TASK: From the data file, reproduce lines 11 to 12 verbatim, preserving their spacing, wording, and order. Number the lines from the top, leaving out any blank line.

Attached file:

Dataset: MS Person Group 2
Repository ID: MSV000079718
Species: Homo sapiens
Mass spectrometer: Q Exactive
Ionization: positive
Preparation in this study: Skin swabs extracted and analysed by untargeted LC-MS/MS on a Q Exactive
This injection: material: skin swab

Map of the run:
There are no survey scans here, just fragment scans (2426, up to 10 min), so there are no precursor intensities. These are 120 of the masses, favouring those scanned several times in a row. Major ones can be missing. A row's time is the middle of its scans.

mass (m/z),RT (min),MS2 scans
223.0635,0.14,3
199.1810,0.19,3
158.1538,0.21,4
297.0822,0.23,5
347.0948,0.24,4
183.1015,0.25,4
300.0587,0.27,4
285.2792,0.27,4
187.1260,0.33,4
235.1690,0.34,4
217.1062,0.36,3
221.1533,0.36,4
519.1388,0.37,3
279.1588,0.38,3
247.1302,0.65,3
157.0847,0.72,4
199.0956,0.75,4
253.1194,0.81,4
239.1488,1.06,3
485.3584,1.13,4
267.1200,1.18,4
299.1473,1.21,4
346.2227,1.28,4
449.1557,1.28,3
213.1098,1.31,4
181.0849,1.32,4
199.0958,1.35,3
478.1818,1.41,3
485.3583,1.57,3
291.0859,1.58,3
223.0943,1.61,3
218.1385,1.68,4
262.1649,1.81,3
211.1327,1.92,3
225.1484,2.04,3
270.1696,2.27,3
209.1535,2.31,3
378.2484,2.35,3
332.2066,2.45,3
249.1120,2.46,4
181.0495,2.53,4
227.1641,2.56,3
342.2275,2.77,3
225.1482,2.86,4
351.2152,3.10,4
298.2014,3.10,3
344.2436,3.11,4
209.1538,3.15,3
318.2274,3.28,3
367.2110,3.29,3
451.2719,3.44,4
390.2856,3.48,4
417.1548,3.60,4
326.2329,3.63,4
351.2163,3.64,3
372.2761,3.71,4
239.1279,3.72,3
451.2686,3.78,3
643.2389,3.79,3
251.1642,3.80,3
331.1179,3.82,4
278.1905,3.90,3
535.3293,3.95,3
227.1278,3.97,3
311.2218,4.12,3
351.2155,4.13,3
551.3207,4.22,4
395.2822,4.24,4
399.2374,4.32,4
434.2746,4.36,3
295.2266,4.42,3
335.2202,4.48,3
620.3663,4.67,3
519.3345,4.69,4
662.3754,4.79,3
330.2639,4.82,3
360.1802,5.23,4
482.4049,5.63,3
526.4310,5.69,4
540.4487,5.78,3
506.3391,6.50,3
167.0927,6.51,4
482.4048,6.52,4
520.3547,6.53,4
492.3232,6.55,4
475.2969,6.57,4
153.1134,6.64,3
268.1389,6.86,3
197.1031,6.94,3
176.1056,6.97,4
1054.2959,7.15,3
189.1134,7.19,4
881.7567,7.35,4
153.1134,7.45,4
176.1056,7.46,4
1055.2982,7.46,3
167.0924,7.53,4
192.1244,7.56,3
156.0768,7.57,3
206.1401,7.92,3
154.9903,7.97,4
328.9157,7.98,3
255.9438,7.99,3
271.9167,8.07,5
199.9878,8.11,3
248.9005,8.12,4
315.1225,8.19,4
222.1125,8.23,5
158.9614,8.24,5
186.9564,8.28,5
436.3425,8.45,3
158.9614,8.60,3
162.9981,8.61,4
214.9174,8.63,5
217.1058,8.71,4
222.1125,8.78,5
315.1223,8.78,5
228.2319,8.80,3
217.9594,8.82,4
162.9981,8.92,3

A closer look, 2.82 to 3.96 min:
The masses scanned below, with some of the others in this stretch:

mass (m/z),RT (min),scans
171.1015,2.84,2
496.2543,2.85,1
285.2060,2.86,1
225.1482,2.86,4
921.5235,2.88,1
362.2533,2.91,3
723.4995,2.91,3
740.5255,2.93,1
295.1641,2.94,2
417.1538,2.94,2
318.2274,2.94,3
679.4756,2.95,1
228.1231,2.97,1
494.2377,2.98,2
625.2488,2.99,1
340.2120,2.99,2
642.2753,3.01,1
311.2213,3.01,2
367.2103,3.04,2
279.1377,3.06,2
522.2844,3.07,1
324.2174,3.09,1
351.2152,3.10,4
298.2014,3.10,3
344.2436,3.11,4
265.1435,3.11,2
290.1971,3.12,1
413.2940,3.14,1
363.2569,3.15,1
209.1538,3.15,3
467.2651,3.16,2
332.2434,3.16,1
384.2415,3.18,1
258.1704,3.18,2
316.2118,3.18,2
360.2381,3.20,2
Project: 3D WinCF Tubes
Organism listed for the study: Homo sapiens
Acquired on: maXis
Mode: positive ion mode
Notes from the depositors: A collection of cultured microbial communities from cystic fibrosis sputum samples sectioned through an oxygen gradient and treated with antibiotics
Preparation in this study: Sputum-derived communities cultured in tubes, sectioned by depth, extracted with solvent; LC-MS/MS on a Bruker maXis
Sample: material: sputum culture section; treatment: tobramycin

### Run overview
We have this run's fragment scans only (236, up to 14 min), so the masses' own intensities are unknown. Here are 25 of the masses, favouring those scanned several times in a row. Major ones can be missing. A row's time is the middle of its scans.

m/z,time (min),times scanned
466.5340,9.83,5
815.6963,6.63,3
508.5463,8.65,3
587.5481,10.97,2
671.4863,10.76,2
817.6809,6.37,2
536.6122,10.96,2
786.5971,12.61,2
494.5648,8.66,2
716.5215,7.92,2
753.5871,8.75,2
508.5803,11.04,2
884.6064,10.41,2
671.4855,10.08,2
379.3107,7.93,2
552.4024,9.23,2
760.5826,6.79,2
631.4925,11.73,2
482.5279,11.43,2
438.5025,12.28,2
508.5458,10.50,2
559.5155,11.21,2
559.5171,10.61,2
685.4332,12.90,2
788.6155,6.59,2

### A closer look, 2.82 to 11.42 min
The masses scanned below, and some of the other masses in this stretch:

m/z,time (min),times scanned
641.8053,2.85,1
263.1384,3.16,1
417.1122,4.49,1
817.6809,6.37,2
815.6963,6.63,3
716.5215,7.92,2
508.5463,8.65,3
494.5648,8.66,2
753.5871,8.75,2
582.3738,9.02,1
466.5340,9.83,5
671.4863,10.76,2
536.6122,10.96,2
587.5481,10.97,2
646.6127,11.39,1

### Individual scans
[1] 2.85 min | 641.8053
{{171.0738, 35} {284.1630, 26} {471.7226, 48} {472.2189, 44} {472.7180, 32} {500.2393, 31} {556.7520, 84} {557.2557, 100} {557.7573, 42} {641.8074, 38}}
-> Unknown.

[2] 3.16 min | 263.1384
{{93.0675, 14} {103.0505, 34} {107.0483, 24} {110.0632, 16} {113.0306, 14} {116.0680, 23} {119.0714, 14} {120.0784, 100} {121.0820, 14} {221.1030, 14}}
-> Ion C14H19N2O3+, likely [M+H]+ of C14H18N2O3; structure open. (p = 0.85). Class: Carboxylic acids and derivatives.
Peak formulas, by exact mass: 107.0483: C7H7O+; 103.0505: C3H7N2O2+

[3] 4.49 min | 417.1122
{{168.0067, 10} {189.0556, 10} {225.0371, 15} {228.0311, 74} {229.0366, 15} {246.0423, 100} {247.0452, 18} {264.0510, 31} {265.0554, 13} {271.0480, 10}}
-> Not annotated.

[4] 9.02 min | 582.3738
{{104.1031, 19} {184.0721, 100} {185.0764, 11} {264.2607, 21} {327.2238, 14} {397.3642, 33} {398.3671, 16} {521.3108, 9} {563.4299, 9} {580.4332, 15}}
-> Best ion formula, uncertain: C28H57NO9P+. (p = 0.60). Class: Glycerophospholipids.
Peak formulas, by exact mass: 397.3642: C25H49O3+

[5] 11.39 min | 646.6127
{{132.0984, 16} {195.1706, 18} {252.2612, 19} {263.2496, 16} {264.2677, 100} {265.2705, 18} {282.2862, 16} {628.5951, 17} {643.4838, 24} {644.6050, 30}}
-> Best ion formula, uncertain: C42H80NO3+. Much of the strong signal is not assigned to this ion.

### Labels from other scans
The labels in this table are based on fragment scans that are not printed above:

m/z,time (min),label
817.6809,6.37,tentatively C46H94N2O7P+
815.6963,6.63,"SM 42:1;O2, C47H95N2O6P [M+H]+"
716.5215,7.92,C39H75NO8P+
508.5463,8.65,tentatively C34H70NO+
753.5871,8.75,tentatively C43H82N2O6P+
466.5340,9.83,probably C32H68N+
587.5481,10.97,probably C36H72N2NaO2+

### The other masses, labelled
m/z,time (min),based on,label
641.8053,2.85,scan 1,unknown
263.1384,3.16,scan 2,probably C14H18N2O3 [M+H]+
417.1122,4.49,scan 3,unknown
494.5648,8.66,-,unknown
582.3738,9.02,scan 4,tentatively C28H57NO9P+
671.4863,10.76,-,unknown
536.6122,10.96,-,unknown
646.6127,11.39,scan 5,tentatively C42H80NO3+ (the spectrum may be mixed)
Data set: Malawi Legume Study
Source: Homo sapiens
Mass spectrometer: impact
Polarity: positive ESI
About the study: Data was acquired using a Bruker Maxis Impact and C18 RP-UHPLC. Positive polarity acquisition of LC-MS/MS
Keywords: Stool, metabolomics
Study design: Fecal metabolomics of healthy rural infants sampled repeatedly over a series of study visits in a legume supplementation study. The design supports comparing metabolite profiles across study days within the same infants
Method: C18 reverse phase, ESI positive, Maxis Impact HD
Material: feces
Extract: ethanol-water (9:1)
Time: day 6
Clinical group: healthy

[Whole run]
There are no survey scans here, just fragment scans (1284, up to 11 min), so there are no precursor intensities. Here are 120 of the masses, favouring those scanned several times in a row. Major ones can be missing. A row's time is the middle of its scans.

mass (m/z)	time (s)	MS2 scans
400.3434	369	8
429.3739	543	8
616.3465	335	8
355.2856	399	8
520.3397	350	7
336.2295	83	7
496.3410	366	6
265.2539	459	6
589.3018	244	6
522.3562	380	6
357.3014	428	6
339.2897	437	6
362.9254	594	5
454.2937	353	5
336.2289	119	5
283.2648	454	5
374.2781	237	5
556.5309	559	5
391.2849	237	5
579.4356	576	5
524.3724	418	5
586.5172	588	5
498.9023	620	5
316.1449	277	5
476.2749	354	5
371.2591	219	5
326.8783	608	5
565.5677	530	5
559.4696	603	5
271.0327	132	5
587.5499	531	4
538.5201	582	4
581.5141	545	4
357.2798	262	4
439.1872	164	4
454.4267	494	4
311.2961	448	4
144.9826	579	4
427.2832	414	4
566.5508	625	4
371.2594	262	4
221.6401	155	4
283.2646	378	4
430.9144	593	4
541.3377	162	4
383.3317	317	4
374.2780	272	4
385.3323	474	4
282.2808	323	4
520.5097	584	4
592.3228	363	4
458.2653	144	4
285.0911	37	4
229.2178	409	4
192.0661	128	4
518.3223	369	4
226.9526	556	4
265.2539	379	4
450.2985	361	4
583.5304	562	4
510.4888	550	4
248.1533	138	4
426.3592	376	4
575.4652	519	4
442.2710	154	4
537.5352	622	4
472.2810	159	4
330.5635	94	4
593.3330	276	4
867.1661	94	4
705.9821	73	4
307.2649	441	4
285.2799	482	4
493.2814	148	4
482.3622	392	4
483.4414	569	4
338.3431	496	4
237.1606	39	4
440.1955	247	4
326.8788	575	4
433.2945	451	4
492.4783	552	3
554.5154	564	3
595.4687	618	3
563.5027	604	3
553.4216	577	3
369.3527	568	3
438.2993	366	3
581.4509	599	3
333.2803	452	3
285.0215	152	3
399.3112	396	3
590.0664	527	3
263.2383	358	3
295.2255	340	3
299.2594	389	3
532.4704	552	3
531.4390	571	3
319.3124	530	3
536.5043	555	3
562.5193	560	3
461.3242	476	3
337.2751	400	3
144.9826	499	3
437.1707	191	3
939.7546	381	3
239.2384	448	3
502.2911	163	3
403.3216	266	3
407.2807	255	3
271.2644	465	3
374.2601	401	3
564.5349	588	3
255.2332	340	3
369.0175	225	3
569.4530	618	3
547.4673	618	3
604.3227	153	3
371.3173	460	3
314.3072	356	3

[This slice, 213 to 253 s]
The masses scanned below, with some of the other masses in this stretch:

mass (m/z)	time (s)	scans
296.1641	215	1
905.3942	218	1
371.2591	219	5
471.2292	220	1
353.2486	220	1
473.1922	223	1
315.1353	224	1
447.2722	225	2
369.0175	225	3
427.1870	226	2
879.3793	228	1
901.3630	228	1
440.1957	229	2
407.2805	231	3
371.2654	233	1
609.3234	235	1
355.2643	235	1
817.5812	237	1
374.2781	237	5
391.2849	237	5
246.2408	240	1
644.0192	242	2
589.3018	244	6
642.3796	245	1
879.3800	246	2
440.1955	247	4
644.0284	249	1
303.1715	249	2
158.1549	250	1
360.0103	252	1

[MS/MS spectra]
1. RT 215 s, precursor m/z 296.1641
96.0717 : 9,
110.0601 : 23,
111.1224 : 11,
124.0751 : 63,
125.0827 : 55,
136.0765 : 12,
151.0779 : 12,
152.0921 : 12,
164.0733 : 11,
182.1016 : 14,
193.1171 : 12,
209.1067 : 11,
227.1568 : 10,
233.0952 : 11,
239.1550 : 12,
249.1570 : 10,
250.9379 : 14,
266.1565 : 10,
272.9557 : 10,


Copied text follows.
223.0635,0.14,3
199.1810,0.19,3